by Hayden Betts
What we really mean when we talk about prototypes
- The non-enumerable
Not meaningful in itself until deliberately set to have some inheritance-related function. Most useful when used with constructor functions and factory functions (explanation coming!). Though all JS functions have the property by default. Contains a
constructorproperty, which refers to the original function.
For a long time, I was comfortable with definition 1, but not with definition 2.
Why does this distinction matter?
Before I understood the difference between “an object’s prototype,” and the “non-enumerable
prototypeproperty on functions,” I found myself confused by expressions like the following:
Array.prototype.slice.call([1, 2], 0, 1);// [ 1 ]
(sidebar: the first — but not the only — step to understanding the above is understanding
call(). Here’s a quick refresher just in case!)
A question I was not previously able to answer:
- “Why are we looking for
Arrayconstructor’s prototype? Shouldn’t the
Arrayconstructor itself contain the
slicemethod, and its prototype just contain some really low-level methods that all objects share?”
These questions were totally cleared up as I came to understand the design pattern that the
prototype property on
Array constructor functions exists to enable.
3 steps to understanding the prototype property on JS Functions
In order to understand the
prototype property on JS functions, you need to understand the design pattern it enables. I will build up an understanding of this pattern by first working through two less preferable alternatives.
Implementation 1: The Functional Class Pattern
Imagine we want to create a game in which we interact with dogs. We want to quickly create many dogs that have access to common methods like pet and giveTreat.
We could start to implement our game using the Functional Class Pattern as follows:
Let’s clean this up a bit by storing those methods in their own object. Then extend them inside of the
createDog factory function.
Though this implementation is easy to reason about, and conveniently reflects class-based-inheritance in other languages, it has at least one major issue: we are copying our method definitions to every dog object we create using our factory function
This takes up more memory than necessary and is not DRY. Wouldn’t it be nice if instead of copying method definitions to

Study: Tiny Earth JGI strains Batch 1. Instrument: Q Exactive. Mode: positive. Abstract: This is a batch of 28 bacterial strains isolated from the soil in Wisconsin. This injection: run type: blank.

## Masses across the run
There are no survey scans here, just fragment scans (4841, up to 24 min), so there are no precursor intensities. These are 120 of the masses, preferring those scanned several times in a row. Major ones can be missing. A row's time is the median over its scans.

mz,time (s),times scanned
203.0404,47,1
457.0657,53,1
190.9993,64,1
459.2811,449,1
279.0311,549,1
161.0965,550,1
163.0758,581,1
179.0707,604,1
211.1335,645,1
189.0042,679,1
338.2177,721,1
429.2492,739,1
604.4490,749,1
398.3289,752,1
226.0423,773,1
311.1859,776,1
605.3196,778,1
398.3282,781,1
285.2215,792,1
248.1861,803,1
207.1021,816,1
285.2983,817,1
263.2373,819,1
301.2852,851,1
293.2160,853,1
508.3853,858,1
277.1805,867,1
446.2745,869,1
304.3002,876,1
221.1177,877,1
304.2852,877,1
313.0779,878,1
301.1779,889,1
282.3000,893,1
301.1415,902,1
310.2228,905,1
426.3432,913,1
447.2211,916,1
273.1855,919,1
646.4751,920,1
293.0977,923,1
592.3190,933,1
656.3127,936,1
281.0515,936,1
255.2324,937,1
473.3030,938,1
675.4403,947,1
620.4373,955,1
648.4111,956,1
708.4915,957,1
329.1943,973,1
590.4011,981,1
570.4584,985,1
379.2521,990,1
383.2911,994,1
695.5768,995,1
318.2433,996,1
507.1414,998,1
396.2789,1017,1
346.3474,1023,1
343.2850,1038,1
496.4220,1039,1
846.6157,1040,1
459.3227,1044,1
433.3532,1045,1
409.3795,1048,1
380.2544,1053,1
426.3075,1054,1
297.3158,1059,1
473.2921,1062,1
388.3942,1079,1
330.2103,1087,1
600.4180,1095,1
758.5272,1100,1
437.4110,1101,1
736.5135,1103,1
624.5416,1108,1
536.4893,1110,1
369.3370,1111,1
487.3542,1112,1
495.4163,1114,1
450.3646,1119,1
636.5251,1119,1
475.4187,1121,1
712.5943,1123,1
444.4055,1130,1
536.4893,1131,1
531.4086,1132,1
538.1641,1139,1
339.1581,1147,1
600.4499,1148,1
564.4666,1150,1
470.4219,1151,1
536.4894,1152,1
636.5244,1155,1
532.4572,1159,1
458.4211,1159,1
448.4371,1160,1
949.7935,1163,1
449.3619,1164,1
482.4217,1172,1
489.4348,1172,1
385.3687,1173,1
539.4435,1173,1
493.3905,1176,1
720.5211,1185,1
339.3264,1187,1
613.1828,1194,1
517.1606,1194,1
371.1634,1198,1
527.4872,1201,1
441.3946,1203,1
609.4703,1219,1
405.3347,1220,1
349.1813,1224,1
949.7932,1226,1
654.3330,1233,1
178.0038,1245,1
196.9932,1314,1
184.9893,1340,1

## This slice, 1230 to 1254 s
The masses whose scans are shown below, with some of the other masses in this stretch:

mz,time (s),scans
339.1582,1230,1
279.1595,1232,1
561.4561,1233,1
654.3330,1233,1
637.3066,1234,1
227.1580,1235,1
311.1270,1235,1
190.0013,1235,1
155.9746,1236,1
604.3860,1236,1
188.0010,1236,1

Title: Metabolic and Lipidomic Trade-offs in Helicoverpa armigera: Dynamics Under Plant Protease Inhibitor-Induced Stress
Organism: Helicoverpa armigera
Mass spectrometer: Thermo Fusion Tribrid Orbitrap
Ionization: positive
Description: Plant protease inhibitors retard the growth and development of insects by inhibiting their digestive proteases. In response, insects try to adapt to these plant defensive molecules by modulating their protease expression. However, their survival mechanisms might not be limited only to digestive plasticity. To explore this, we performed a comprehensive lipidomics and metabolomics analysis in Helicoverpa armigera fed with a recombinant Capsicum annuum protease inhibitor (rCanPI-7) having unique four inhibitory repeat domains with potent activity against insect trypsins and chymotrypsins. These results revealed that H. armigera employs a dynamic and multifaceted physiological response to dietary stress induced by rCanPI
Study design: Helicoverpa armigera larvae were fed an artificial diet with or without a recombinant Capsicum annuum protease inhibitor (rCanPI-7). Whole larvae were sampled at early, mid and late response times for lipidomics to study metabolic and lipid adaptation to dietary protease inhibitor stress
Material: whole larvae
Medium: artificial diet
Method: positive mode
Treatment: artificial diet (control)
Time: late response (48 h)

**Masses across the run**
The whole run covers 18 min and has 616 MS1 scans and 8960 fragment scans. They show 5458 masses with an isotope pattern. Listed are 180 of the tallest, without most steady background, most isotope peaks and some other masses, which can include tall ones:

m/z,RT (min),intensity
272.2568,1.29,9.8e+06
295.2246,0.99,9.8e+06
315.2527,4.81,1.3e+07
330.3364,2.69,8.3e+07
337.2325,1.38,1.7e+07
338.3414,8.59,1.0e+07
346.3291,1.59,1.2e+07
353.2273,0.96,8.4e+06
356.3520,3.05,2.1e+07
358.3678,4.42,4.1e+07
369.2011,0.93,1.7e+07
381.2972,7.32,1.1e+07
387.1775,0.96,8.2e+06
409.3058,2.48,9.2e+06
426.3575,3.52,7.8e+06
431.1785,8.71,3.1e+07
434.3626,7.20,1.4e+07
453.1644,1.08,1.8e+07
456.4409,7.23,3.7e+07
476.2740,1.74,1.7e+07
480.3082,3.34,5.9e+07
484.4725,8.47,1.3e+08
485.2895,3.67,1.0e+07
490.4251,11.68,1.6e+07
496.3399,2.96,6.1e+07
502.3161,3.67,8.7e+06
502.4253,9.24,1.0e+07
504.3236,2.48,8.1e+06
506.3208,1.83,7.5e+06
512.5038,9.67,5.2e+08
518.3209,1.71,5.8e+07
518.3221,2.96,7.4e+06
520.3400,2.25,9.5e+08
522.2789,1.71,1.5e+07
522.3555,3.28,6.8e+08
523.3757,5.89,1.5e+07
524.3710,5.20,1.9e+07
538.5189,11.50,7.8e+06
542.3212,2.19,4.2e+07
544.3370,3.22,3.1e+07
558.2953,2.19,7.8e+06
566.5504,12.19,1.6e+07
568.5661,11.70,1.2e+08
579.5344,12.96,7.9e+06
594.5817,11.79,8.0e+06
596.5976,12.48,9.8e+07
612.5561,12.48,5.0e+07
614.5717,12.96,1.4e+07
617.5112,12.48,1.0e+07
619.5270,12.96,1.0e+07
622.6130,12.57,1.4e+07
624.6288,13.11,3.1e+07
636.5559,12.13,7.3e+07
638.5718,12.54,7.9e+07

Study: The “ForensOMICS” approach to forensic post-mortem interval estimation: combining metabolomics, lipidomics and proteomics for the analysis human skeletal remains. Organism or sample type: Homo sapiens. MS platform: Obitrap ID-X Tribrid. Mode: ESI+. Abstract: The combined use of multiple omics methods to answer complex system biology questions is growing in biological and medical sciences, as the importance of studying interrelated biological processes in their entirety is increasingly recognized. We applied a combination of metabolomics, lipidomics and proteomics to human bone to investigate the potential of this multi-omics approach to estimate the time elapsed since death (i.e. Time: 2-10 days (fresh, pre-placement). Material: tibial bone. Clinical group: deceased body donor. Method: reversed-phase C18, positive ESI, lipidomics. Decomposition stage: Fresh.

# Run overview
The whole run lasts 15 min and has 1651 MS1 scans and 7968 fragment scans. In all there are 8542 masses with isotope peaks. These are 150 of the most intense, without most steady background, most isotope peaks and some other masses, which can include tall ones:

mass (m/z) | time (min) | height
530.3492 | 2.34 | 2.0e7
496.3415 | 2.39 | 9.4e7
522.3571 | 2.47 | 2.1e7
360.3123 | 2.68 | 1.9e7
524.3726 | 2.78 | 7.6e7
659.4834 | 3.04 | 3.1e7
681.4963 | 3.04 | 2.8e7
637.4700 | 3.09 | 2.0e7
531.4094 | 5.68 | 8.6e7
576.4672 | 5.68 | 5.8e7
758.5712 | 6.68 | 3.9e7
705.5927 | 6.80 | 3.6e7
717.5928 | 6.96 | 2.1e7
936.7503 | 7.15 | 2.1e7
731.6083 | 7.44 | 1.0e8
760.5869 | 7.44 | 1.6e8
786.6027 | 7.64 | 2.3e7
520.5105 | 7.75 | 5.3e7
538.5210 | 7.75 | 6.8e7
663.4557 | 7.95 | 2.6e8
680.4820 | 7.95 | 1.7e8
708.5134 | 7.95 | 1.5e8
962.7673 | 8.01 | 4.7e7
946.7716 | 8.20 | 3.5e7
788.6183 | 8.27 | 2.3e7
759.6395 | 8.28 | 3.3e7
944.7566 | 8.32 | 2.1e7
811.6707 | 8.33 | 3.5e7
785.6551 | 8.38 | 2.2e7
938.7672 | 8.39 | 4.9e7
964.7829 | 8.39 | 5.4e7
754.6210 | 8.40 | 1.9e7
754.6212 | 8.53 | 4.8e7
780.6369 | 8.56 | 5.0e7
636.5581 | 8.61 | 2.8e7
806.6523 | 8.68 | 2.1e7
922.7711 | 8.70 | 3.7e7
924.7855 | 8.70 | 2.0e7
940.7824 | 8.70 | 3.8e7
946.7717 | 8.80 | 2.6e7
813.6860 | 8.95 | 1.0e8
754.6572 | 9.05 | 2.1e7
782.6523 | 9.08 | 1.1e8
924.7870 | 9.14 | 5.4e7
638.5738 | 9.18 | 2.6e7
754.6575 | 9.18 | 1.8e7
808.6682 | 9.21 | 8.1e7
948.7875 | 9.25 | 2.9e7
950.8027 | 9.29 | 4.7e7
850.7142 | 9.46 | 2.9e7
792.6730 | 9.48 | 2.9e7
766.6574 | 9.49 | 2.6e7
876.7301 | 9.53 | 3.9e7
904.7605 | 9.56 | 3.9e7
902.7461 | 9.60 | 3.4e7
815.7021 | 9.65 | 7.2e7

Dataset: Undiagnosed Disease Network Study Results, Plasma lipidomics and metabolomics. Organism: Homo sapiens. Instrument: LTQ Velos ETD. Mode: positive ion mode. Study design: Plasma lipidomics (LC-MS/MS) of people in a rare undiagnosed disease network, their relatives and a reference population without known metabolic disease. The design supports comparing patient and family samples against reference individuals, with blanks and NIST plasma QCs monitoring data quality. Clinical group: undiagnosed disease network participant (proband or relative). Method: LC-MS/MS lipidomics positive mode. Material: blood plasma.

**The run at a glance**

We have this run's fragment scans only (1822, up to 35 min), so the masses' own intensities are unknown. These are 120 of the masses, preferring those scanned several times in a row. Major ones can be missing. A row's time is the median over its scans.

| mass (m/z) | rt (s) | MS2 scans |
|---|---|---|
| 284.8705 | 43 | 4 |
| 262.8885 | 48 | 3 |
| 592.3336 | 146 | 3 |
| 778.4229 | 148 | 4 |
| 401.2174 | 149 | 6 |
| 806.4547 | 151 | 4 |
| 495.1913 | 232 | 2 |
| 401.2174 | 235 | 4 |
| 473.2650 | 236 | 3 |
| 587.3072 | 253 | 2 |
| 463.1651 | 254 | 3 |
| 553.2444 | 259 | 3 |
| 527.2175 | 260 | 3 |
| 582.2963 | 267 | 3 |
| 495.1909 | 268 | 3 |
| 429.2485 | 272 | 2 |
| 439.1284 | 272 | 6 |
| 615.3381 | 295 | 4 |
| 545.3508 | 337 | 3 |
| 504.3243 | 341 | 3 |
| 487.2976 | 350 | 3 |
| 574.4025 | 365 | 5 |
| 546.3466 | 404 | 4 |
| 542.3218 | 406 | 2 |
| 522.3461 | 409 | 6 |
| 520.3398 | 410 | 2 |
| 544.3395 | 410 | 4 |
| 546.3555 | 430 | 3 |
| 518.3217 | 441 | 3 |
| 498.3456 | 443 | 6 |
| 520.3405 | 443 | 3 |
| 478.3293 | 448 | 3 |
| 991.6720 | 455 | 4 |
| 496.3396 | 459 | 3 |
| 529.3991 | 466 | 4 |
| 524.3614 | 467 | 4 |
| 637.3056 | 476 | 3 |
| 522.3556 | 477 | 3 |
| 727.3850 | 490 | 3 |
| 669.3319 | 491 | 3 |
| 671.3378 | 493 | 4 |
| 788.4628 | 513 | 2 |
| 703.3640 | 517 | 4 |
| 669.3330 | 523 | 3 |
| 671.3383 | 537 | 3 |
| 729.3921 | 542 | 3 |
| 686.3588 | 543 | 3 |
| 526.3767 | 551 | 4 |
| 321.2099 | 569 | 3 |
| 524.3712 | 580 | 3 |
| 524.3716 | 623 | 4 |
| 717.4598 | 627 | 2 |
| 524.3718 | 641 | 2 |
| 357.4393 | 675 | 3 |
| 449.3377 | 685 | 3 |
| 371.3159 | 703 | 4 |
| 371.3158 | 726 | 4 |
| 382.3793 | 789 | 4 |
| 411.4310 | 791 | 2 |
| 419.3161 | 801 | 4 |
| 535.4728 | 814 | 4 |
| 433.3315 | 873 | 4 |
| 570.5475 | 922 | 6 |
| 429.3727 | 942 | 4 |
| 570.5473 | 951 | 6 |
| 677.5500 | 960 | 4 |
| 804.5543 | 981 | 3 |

casey, we could define our methods in one place. Then have
casey point to that place?
Refactor 1: Implementing a “Prototypal Class” Design Pattern
Prototypal inheritance gives us exactly what we asked for above. It will allow us to define our methods in one prototype object. Then have
casey, and infinitely more objects like them point to that prototype.
casey will then have access to all of the methods and properties of that prototype by reference.
NOTE: For the less familiar, there are many excellent tutorials out there that explain the concept of prototypal inheritance in much more depth than I do here!
A NOTE ON MY EXAMPLES BELOW: For pedagogical clarity, I use factory functions named
createDog, rather than ES5 constructor functions, to implement a prototypal model of inheritance. I choose to use factory functions because they have less ‘magic going on under the hood’ and ‘syntactic sugar’ than ES5 constructors. Hopefully, this makes it easier to stay focused on the issue at hand!
Great! Now the objects corresponding to
casey do not themselves contain copies of the methods
pet. Instead, the objects look up those methods in their prototype
But wouldn’t it be nice if
methodsForShowingAffection were encapsulated in the
createDog factory function? Doing so would make it clear that these methods are intended for use only with that function. So a simple refactor leaves us with:
Refactor 2: Prototypal Inheritance + the prototype property on factory functions
Great! But isn’t
prototype property on every function, including one on our factory function
Note that there is nothing special about this
prototype property. As shown above, we could achieve exactly the same result by setting the prototype of
createDog to a separate object called
methodsForShowingAffection. The normalcy of the
The MDN article on prototypes.